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Tash Aw’s The Harmony Silk Factory (2005) is a novel of war memories, dealing with the Japanese Occupation of Malaya and its aftermath. Longlisted for the Man Booker prize, this novel comprises three inconsistent narratives about the mysterious past of Johnny Lim, an ex-Malayan communist and later a Chinese tycoon in Kampar, Malaysia. The article suggests that the characterization of Johnny as a Malayan Communist and absent father can be read as an allegory of the repressed memory of the Malayan communists, who cooperated with the British to resist the Japanese invasion but ended up being “betrayed” by the British government and later by the Malaysian government. Belonging to the “postmemory” generation, Johnny’s son Jasper learns about the Japanese Occupation through archival resources. His accusation against Johnny demonstrates how the historical event is only partially remembered by the one who was not there. This essay also points out that while on the one hand Harmony underscores the discrepancy between history and memory, and shows us how a postgeneration writer imagines and characterizes the Malayan Chinese of the 1940s, on the other hand the novel makes clear the risks Aw faces in attempting to revisit the now-absent past of his homeland. Writing about wartime Malaya outside Malaysia is, for this diasporic Malaysian Anglophone novelist, all about the politics of “post”ness in the senses of both postcolonialism and postmemory.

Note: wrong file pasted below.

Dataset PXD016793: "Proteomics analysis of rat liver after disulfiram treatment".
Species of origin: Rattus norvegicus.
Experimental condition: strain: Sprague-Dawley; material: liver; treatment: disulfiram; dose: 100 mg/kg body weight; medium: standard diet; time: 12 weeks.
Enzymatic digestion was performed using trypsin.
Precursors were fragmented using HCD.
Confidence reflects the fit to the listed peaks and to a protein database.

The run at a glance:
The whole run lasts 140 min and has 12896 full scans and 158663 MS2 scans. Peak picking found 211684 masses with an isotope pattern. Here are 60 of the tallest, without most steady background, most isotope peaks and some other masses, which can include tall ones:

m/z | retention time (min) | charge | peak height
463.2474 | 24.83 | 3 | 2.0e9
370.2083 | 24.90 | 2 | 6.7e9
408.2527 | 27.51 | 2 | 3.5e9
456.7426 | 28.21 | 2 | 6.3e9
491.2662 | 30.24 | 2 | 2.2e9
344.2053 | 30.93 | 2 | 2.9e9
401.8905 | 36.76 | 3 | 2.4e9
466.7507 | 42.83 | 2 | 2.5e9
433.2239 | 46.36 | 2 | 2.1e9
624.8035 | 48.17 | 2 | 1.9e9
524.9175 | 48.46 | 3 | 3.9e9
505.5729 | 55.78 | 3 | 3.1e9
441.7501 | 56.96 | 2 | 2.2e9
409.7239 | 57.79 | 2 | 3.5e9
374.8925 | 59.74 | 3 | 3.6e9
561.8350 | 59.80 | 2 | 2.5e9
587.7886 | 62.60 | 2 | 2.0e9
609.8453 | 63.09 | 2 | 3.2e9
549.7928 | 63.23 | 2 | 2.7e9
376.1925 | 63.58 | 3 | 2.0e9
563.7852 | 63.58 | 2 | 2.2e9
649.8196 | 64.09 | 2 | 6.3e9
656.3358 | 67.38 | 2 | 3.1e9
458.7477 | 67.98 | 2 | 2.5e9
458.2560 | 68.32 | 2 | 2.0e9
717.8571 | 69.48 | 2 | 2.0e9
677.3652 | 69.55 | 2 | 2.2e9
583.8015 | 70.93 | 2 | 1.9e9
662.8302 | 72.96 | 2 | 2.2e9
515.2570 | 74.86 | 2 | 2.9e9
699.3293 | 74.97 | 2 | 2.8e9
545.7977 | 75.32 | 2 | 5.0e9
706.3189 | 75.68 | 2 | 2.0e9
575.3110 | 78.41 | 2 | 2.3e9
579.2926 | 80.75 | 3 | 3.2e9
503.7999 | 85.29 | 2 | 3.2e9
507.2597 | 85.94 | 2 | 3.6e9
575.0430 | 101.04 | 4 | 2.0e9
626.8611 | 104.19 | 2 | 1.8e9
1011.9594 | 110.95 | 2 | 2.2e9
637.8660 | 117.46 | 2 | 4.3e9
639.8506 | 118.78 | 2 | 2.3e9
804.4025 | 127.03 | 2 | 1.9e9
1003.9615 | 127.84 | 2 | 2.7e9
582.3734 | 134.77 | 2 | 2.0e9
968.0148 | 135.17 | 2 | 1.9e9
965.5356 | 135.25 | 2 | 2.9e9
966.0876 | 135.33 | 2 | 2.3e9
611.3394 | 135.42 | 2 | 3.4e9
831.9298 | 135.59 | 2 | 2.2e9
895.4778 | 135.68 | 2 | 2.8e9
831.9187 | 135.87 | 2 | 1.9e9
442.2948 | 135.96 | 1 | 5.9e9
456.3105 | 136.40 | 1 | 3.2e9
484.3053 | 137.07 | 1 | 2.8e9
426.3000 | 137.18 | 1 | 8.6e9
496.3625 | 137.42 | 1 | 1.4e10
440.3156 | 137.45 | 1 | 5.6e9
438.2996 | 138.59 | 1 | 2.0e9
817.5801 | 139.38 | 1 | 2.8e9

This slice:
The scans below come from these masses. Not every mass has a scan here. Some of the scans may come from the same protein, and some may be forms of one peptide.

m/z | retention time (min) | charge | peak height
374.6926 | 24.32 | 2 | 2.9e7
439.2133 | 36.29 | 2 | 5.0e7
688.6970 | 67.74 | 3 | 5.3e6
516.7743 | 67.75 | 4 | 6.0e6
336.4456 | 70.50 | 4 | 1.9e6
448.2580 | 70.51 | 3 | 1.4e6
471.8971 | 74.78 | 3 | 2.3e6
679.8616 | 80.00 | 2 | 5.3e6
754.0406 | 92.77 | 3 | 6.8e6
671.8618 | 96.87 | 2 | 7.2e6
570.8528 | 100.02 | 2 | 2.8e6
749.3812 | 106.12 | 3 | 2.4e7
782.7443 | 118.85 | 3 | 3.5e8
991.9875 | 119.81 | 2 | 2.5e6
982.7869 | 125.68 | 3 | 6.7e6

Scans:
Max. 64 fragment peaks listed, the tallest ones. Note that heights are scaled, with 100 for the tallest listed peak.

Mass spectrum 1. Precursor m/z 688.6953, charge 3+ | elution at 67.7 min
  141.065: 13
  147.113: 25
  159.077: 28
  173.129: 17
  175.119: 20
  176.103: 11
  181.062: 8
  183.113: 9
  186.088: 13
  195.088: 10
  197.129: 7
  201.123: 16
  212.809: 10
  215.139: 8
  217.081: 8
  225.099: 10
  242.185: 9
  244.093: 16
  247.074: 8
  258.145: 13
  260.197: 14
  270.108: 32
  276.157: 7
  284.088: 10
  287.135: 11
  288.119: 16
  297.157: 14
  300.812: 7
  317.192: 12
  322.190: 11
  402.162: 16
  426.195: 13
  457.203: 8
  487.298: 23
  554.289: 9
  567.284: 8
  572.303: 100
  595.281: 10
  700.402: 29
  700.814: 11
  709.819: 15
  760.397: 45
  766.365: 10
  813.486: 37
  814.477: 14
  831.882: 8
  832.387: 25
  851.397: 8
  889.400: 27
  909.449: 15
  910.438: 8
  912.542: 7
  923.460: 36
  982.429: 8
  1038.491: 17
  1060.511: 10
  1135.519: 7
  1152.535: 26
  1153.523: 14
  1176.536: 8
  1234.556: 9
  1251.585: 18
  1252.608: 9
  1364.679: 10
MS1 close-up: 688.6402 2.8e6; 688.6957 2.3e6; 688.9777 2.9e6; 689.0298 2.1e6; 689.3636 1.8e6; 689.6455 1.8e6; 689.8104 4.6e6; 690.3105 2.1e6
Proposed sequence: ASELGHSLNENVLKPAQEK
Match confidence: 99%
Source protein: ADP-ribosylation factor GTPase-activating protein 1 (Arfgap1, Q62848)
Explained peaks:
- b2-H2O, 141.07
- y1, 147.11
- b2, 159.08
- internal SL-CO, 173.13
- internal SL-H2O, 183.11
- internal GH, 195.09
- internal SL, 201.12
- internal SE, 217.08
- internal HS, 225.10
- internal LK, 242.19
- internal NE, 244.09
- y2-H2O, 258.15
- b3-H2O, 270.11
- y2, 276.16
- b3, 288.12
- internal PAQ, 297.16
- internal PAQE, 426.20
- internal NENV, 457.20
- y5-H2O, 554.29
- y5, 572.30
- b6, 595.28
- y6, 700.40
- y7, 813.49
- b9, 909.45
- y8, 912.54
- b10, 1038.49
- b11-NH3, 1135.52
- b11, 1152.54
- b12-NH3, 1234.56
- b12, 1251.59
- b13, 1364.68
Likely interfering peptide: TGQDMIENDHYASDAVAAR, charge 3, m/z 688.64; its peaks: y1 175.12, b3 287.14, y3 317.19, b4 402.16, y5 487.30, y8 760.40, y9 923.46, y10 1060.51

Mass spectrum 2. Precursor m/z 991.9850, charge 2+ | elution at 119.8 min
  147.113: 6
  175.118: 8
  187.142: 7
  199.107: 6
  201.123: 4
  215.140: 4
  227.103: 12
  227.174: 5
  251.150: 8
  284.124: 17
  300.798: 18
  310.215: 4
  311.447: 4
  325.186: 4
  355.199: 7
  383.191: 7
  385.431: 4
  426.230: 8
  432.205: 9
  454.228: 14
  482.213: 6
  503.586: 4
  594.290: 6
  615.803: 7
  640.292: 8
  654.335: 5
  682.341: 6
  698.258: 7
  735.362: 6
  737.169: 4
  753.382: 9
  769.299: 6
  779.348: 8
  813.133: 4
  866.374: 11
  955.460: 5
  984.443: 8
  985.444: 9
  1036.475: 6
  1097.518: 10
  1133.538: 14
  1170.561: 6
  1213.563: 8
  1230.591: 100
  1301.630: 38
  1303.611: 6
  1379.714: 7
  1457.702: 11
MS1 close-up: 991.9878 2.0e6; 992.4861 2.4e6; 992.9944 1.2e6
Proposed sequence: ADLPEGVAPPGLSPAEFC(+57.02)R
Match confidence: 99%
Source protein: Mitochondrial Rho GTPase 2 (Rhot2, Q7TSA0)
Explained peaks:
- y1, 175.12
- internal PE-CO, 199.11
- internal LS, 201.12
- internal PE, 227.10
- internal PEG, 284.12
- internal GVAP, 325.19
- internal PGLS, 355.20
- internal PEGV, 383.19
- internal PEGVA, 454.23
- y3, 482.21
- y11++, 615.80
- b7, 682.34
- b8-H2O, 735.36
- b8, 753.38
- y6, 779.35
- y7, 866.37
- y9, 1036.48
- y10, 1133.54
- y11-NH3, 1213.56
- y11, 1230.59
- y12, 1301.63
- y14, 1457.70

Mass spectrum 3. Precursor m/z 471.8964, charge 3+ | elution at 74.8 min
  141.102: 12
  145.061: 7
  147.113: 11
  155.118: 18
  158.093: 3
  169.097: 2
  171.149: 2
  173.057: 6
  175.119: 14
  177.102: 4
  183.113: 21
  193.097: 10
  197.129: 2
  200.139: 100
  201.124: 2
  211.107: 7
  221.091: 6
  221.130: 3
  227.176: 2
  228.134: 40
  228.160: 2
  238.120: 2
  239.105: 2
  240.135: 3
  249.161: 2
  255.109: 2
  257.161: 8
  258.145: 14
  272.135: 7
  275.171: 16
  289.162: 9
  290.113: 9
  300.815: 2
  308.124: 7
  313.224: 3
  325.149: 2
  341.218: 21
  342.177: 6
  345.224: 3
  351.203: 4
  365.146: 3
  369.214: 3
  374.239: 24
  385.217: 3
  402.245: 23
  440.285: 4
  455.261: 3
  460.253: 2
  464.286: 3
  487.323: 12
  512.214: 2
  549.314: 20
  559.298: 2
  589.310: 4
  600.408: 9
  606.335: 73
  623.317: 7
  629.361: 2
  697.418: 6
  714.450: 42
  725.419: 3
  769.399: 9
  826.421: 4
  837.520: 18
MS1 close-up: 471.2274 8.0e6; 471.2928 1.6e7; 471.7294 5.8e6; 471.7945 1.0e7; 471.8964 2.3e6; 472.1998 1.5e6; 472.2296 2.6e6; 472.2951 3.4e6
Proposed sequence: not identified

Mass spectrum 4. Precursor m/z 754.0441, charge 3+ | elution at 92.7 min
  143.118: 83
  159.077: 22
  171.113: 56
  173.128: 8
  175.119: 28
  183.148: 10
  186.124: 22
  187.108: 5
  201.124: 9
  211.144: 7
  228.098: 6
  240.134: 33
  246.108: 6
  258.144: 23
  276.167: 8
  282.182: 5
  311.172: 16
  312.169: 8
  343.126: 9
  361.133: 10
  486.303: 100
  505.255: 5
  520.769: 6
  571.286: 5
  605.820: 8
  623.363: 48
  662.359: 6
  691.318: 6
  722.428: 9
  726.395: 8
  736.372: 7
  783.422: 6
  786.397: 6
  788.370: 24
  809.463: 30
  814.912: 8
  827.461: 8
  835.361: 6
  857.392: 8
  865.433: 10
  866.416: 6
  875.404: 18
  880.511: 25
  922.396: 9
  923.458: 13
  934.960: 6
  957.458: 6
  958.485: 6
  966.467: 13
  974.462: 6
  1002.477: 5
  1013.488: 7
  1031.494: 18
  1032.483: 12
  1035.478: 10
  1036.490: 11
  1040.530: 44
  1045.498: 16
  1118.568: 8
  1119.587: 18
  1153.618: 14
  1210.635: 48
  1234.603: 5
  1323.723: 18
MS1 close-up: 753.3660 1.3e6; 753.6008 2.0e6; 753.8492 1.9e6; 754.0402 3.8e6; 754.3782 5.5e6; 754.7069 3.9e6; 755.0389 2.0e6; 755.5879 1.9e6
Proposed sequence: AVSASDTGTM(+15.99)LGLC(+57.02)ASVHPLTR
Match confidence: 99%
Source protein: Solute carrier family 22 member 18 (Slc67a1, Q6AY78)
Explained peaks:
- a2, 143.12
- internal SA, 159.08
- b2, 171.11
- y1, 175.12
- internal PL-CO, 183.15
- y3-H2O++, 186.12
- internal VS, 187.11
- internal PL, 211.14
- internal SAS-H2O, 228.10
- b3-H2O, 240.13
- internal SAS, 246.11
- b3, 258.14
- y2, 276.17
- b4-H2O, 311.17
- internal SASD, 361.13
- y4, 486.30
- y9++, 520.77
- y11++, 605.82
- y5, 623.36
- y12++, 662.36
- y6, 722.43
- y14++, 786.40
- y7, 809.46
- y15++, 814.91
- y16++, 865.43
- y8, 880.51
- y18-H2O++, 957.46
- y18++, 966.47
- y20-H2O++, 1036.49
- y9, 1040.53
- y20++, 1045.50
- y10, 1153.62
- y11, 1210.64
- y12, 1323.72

KEYWORDS: Japanese Occupation of Malaya, Tash Aw,The Harmony Silk Factory, absent father,  Malayan Communist, postmemory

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